8 Powerful Reasons Why Nursing Isn’t for Everyone

Written by Peter Jones

Nurses are so often taken for granted as “just” the people assisting the real doctors in their work. But nursing is actually an incredibly difficult and taxing job, one filled with quiet heroes. Here are just 8 of the many reasons why nursing attracts the toughest and most dedicated people to the profession.

1. It’s a matter of life and death.

As a nurse, you literally (and routinely) hold people’s lives in your hands. How many other jobs have that same awesome responsibility?

2. You need endless knowledge.

There are so very many medical terms you must be familiar with to be a nurse. And it’s not just the terminology. You also have to hold an enormous amount of information in your head, or risk dangerous consequences: doctors’ orders, patients vitals and other data, etc. You also have to keep up with trends, do continuing education, and push yourself to keep learning so you don’t fall behind the cutting edge.

3. You are surrounded by people in their lowest moments.

It’s unbelievably difficult to watch another human being suffer—let alone pass away. You may think nurses get used to both these things; they don’t. They become very adept at doing their job in the face of suffering and loss, but that doesn’t mean a nurse isn’t affected.

4. You come last.

As a nurse, you have to put almost everyone’s needs before your own: doctors, patients, even putting your job ahead of your family time when your schedule requires. You have to smile, be endlessly patient, be empathetic, but take care not to get too attached. You might even have to eat breakfast while commuting—because it might just be the only meal you get all day.

5. You don’t get paid enough.

Even though nursing is a field in which it’s always possible to take on extra shifts or opportunities, you probably are not getting compensated at a truly fair rate for all you do. You don’t get holidays. You miss out on lots of your family and social life opportunities, particularly when things run late or you’re on call. A lot of hospitals are also now cutting back on hiring and instead having their nurses work extra overtime. It can be pretty thankless!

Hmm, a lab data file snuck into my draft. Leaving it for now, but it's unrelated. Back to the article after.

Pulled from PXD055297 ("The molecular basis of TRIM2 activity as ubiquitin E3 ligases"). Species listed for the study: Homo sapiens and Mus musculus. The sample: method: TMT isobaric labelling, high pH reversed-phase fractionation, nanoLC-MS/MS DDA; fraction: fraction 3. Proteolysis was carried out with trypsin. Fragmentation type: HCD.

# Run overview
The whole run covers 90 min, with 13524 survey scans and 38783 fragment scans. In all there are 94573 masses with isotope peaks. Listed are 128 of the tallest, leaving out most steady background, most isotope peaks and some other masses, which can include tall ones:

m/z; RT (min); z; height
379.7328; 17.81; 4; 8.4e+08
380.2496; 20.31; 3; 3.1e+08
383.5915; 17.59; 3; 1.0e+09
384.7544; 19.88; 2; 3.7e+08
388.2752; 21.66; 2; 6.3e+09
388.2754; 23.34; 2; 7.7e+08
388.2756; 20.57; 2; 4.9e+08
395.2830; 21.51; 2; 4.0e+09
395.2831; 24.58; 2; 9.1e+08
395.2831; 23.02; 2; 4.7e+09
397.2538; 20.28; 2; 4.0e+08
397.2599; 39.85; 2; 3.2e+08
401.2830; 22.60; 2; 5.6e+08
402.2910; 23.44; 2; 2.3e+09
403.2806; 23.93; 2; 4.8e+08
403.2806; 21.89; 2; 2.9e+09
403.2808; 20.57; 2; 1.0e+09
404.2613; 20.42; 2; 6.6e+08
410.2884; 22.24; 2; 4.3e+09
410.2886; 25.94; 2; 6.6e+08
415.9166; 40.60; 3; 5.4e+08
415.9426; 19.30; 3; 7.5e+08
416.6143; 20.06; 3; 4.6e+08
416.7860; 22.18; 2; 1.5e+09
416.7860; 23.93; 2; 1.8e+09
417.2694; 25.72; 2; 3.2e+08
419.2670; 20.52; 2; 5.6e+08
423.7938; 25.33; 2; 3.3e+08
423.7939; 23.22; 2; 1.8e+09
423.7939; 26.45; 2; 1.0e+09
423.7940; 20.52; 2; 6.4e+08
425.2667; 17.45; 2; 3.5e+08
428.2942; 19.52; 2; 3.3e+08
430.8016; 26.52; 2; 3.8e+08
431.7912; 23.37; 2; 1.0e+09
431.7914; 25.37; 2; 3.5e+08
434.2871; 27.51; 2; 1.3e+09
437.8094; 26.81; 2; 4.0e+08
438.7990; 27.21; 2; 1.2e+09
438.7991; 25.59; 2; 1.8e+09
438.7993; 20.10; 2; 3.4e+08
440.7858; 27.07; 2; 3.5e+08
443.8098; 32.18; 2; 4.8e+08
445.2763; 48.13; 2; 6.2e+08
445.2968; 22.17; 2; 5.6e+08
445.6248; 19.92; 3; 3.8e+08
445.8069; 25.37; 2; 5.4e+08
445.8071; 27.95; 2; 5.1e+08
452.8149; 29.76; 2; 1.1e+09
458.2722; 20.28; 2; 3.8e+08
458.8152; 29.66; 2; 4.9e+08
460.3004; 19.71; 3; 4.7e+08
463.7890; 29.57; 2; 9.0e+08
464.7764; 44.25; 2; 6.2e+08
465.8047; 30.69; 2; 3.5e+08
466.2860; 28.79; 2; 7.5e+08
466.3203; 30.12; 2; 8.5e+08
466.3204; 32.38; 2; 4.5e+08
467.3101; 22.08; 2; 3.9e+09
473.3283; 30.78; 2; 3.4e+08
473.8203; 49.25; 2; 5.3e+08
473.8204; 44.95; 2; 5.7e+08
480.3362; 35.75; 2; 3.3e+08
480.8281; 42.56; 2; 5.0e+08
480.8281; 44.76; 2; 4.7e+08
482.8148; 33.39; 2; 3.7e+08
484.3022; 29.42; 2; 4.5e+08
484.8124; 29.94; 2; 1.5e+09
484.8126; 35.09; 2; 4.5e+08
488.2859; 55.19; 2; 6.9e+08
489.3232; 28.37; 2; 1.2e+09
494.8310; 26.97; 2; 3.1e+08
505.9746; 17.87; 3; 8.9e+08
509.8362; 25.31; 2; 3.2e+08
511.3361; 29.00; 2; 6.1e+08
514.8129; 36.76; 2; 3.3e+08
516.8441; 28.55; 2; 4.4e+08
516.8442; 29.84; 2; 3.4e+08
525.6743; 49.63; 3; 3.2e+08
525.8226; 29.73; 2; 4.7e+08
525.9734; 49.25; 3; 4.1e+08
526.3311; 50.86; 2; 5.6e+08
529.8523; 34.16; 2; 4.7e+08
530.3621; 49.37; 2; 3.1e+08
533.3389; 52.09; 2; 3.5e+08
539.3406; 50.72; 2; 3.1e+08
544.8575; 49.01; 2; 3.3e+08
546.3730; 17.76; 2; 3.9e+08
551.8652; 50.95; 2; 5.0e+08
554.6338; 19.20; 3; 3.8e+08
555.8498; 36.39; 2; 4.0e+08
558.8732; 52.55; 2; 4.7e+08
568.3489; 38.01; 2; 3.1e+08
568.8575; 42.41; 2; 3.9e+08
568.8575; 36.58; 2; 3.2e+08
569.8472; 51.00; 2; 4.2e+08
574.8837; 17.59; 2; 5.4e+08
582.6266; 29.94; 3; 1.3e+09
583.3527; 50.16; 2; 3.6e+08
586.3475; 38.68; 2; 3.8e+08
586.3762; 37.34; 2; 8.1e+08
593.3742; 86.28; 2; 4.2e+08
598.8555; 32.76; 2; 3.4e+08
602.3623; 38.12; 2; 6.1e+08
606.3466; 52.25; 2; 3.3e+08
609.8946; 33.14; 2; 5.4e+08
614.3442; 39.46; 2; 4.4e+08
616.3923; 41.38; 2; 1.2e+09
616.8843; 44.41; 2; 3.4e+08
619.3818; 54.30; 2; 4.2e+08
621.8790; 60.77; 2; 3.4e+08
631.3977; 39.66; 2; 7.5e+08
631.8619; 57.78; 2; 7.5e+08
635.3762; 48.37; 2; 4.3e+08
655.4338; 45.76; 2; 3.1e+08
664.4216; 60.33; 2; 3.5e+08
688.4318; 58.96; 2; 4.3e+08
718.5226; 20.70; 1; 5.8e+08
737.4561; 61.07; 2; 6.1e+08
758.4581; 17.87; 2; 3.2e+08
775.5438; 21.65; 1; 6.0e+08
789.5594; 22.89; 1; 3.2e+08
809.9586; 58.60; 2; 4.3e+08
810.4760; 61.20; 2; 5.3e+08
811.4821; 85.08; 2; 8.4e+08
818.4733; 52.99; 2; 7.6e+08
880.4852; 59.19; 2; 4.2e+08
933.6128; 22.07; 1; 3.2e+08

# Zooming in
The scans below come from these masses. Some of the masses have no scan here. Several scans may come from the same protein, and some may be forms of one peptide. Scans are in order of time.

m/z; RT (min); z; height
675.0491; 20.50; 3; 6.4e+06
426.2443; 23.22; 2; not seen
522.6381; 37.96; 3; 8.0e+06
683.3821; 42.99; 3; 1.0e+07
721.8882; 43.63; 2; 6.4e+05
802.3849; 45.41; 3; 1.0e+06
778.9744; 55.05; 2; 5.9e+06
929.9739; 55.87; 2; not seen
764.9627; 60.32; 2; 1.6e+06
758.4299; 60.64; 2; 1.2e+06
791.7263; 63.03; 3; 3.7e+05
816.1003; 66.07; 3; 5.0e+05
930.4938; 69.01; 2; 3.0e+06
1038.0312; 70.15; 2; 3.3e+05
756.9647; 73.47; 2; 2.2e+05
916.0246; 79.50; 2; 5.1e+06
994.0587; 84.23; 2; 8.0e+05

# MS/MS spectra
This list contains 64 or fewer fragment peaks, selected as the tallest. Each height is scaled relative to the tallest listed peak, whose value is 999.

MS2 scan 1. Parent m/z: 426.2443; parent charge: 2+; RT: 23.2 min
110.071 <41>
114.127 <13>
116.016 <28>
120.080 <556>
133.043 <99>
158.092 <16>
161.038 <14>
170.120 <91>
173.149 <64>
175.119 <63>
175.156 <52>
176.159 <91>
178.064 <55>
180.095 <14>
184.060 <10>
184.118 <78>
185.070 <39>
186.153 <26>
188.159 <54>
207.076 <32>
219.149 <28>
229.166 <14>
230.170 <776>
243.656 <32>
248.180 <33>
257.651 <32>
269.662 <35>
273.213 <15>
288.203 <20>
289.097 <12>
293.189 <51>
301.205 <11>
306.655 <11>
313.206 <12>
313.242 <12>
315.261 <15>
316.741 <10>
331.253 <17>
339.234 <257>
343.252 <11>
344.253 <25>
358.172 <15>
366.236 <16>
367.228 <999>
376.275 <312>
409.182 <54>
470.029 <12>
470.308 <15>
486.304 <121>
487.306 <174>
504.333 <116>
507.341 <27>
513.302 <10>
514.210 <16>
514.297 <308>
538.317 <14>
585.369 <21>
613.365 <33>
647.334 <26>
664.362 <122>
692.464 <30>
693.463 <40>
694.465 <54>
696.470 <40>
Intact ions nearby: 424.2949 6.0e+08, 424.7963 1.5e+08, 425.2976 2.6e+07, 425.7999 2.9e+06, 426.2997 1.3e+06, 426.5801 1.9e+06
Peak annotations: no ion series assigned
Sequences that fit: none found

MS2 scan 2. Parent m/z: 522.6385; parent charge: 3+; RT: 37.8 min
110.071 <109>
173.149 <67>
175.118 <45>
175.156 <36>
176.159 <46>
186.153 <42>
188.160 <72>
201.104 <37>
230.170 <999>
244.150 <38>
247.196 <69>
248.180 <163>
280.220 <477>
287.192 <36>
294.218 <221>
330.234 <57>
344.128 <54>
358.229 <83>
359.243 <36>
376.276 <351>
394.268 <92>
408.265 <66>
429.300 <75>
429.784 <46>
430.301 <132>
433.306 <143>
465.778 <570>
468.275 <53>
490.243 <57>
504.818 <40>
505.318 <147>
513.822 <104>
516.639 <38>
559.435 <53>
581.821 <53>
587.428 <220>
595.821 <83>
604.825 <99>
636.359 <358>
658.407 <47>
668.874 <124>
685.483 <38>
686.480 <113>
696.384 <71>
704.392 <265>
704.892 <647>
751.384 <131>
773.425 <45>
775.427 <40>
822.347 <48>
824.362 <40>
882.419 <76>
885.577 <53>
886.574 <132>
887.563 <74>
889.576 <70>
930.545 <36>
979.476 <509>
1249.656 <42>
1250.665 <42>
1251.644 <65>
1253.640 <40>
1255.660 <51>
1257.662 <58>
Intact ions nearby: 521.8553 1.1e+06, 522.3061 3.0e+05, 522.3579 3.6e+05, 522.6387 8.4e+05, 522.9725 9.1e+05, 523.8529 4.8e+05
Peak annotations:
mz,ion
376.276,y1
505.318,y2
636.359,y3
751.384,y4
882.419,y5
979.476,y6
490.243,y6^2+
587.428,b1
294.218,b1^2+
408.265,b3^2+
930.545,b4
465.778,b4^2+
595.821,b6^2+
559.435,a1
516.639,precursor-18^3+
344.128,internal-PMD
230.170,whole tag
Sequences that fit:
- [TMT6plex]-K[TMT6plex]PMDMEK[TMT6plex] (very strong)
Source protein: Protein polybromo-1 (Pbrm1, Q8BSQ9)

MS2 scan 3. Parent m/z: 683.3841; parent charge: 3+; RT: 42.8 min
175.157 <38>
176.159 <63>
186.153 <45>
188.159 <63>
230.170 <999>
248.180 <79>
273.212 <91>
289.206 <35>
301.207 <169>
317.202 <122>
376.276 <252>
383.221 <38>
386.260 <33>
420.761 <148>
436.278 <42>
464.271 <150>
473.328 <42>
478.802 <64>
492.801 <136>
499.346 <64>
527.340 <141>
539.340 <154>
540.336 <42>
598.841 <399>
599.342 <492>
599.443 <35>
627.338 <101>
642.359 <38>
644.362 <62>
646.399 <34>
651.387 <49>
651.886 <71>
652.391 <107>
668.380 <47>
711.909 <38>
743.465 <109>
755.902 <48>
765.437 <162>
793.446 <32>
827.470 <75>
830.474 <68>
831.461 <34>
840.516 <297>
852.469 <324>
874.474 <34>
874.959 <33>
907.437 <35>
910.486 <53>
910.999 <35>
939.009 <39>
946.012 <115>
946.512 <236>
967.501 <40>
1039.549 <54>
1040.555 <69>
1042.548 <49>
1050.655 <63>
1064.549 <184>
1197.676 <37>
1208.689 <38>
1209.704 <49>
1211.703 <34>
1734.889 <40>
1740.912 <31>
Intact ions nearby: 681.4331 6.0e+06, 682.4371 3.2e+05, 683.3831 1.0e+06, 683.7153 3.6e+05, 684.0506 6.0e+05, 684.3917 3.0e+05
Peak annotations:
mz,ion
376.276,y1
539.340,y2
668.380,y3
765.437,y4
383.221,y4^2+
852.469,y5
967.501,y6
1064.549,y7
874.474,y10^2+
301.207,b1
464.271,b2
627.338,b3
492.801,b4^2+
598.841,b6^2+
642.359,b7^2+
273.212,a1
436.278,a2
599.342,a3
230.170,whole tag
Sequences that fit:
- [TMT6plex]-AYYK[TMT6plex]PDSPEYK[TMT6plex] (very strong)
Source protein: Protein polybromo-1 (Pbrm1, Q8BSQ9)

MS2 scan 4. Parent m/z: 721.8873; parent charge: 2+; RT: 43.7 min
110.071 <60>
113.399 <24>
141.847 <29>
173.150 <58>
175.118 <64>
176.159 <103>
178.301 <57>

6. You rarely get the respect you deserve.

As a nurse, particularly since it’s a predominantly female profession, you get less respect than you deserve. Nursing is constantly devalued compared to more predominantly male professions. You do a huge share of the work in the care situation, and get almost none of the credit. And you have to be caring and compassionate in the face of occasional maltreatment, disrespect, and outright rudeness.

7. It’s very strenuous.

The taxing hours worked, the being on your feet constantly, all these things add up to being sore and tired almost all of the time. Nurses also do a huge amount of heavy lifting and often develop back problems.

8. Everyone’s a patient.

As a nurse, you’re guaranteed to be bombarded with texts and photos of all your friends’ and family’s ailments asking you for free medical advice. It will be difficult to figure out where to draw the line in your off hours.

Don’t be discouraged, though—nursing is a profession that needs heroes, and if you’re drawn to it, you can change lives. The good outweighs the bad, if you’re willing to muddle through it to get to the rewarding parts!


About the author

Peter Jones